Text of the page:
SHORTAGES of trainee doctors are making workforce planning “almost impossible”.
That was one of the conclusions of the latest census of consultants by the Royal College of Physicians.
It found high numbers of vacant posts in acute medicine and geriatric medicine but not enough specialty trainees to fill them, especially outside London. Around half of the consultant appointments advertised in these specialties were either cancelled or remained unfilled.
The RCP said the reasons for the shortages were “complex” but include changing demands on the health service and the desire of many trainees to stay local to where they trained.
The report went on: “The shortage of consultant physicians in a particular area is not due to a lack of attempts by hospitals to recruit. Posts are being advertised throughout the UK but many specialties and areas of the country are unable to fill them.”
Specialties such as renal medicine and rehabilitation medicine were able to recruit almost all of their advertised posts, the report said, while other specialties struggled.
Trainee shortages meant some posts were only advertised once eligible candidates were available to apply. For other specialties, an oversupply of trainees meant almost all advertised posts were filled. This variation made accurate workforce planning across the specialties “almost impossible”.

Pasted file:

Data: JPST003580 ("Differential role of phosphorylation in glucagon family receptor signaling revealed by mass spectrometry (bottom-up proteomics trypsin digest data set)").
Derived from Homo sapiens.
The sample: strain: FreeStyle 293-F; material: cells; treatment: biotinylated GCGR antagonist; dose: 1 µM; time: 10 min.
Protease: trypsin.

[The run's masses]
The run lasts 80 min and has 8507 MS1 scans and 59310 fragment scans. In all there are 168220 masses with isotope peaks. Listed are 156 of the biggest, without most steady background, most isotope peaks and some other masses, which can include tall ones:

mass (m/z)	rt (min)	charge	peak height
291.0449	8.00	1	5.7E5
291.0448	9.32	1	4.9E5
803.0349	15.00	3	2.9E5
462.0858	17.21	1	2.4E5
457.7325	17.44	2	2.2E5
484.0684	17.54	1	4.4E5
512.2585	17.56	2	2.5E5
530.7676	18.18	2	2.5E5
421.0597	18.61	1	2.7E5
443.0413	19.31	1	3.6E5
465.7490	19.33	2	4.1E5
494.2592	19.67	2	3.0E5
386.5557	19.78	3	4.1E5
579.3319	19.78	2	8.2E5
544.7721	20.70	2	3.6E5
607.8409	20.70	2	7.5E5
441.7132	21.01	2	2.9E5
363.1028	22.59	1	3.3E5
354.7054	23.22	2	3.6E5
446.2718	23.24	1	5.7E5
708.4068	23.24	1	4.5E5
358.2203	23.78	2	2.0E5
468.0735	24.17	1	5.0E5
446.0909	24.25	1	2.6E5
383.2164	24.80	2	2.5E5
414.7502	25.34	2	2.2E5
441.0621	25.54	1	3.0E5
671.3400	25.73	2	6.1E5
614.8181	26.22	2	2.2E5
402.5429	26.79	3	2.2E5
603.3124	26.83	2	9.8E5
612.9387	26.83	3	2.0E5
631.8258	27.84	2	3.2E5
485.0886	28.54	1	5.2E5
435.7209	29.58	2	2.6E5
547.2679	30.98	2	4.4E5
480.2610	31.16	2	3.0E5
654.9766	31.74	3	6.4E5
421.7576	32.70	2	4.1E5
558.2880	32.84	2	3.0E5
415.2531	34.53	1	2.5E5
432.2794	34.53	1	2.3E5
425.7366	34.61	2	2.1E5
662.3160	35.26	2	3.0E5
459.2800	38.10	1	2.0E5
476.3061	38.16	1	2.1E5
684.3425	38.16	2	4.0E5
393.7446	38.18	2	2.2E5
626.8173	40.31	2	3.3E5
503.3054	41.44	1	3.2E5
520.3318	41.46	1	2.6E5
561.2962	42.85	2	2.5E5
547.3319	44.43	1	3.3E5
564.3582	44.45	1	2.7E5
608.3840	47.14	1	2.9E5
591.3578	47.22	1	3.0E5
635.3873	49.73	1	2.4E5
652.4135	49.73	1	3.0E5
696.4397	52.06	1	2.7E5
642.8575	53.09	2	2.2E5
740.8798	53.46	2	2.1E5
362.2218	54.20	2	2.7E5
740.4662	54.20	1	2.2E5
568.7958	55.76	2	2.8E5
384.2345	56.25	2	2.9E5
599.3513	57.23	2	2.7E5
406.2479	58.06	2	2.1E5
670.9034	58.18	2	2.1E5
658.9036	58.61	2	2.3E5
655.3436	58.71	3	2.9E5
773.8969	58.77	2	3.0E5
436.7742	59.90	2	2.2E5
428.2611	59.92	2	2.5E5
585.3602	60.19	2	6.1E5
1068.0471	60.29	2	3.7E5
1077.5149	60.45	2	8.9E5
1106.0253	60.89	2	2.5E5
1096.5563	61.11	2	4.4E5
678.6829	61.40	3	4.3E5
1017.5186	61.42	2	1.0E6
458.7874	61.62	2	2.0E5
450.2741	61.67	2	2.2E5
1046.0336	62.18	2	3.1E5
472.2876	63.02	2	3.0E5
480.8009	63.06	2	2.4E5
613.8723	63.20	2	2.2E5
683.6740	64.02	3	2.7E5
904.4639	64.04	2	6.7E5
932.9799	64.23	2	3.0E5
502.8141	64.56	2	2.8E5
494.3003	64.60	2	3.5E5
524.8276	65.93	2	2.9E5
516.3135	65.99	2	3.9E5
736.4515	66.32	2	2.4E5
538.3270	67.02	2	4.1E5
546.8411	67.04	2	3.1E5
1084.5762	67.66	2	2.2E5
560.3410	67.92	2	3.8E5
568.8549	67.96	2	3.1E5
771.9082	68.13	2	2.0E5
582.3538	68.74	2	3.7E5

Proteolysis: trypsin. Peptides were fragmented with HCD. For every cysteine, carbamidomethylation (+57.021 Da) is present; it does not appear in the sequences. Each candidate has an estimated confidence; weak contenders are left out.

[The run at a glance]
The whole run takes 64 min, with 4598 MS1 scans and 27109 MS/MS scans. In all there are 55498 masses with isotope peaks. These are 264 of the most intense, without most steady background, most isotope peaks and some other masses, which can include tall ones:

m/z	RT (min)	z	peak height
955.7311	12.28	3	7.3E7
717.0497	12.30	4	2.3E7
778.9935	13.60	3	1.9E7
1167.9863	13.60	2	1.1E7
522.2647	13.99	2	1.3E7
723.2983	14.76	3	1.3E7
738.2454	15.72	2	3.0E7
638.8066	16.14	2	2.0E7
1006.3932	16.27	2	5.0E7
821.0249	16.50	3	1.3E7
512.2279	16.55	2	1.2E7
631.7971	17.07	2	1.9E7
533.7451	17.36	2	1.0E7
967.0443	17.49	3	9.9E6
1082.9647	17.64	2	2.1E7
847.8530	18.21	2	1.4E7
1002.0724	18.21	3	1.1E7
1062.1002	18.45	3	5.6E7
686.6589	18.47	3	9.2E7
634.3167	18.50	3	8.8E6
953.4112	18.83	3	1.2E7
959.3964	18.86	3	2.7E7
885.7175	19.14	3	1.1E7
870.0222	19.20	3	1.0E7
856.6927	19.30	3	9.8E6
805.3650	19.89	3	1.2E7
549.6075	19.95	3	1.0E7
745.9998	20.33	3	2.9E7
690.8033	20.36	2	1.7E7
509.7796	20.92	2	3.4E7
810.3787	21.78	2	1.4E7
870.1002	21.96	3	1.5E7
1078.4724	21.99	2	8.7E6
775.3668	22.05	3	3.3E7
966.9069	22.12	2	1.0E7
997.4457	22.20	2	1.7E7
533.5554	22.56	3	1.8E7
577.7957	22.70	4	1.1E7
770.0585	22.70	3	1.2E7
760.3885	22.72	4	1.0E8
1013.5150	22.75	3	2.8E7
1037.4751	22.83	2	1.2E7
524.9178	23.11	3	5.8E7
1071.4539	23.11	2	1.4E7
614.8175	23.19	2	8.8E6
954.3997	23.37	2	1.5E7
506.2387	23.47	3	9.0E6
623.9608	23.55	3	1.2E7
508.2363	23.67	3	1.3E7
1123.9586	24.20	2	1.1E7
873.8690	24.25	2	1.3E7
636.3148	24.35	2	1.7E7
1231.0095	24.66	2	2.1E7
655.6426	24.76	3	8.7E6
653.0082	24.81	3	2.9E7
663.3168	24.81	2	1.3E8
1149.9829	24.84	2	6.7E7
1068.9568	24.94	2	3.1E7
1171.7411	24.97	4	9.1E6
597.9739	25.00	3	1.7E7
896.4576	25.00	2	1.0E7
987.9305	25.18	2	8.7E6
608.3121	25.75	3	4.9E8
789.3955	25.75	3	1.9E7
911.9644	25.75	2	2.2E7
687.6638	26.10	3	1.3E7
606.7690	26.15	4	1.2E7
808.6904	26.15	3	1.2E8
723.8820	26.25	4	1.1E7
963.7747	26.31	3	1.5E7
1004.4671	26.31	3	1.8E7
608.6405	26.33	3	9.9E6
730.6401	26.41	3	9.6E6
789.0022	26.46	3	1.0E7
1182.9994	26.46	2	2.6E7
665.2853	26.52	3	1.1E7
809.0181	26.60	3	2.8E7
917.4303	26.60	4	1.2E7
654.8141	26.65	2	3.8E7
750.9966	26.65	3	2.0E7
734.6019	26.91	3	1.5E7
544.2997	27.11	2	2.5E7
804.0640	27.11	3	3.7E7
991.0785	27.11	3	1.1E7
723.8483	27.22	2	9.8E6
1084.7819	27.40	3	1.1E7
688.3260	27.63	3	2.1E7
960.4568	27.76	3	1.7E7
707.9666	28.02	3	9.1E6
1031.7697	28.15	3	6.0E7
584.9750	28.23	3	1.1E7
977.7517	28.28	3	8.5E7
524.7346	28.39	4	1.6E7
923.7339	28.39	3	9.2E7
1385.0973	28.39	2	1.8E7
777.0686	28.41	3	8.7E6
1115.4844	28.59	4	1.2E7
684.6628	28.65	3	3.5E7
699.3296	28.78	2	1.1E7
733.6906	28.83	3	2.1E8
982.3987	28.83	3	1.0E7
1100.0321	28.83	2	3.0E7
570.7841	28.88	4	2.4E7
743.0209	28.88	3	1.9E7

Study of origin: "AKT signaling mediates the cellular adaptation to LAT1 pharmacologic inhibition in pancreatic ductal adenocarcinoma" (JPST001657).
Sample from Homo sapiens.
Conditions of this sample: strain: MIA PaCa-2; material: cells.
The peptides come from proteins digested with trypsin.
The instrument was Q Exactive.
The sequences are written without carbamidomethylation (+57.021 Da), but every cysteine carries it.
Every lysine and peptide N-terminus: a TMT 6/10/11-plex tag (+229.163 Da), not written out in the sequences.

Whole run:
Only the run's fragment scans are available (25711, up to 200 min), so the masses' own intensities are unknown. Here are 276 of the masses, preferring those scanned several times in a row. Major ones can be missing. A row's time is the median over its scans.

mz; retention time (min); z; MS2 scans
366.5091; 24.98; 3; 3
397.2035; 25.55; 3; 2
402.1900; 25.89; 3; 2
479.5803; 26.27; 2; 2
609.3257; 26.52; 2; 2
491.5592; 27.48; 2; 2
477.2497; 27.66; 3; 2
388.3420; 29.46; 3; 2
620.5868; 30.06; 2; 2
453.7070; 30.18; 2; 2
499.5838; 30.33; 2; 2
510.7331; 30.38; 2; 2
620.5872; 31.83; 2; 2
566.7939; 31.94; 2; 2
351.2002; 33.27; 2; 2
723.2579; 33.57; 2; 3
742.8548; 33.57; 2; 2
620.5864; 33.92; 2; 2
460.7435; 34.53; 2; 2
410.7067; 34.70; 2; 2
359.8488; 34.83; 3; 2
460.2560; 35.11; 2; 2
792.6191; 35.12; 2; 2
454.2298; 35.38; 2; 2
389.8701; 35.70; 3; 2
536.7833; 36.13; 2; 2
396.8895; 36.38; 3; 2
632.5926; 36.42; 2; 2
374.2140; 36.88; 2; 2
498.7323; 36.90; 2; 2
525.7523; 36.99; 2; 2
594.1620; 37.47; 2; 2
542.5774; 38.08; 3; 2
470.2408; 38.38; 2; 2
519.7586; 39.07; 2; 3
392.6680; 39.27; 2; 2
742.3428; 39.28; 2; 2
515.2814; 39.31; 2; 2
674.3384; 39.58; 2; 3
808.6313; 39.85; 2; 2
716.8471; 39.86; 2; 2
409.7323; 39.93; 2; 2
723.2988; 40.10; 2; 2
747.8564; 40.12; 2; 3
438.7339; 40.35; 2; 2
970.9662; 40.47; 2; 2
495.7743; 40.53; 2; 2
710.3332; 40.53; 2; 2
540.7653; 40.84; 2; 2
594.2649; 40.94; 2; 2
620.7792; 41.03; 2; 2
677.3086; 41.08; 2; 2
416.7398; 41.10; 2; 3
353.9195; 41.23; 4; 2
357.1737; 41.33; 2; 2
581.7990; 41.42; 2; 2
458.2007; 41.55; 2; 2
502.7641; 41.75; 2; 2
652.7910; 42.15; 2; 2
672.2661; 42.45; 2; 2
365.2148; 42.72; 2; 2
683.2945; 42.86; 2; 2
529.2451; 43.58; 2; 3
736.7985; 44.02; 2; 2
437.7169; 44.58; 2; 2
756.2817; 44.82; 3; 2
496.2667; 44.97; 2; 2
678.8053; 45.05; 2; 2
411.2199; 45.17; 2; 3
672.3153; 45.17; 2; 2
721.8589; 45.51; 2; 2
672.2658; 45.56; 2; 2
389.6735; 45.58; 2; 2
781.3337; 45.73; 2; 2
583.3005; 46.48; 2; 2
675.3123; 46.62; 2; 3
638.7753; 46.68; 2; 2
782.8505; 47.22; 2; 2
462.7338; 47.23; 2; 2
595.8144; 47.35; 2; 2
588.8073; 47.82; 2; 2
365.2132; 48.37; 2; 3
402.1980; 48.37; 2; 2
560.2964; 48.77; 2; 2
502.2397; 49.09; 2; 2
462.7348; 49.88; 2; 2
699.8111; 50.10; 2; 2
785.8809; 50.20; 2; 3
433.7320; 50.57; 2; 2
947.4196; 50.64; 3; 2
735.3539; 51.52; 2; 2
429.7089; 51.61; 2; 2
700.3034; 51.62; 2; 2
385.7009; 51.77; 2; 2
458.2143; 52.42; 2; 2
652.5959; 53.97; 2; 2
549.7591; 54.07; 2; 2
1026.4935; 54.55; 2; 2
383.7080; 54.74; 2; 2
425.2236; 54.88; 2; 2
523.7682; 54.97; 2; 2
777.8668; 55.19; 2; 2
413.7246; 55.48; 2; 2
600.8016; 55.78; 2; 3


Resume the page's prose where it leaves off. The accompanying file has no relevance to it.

The census, which has been running for more than 20 years, was sent out to all UK consultants as well as trainee doctors. Figures showed there were 12,221 consultants working in the UK at that point – a rise of 3.5 per cent on the previous year. Responses were returned by just over 5,600 (48 per cent).
It asks questions on a range of issues such as consultant numbers, appointment of consultants, time worked/contracted, appraisal and study leave, quality of care and job satisfaction.
Consultant physicians reported high levels of job satisfaction with 80 per cent saying they “always” or “often” enjoyed their job. But 44 per cent of consultants said they often found themselves doing work that would have previously been done by a junior doctor. A further 14 per cent said they were “always” doing so.
The census also found a large number of doctors in some specialties thought the European Working Time Directive (EWTD) had made the quality of training “worse” or “much worse”.
This was more obvious in some specialties than others. Nearly half of acute and geriatric medicine trainees who responded to the survey thought training was worse or much worse – a view held by nearly 78 per cent in cardiology and gastroenterology.
Views differed amongst the specialties with trainees in palliative medicine, for example, split fairly evenly. Almost half (49.5 per cent) thought the EWTD had no impact on training quality while around 42 per cent thought it was worse or much worse.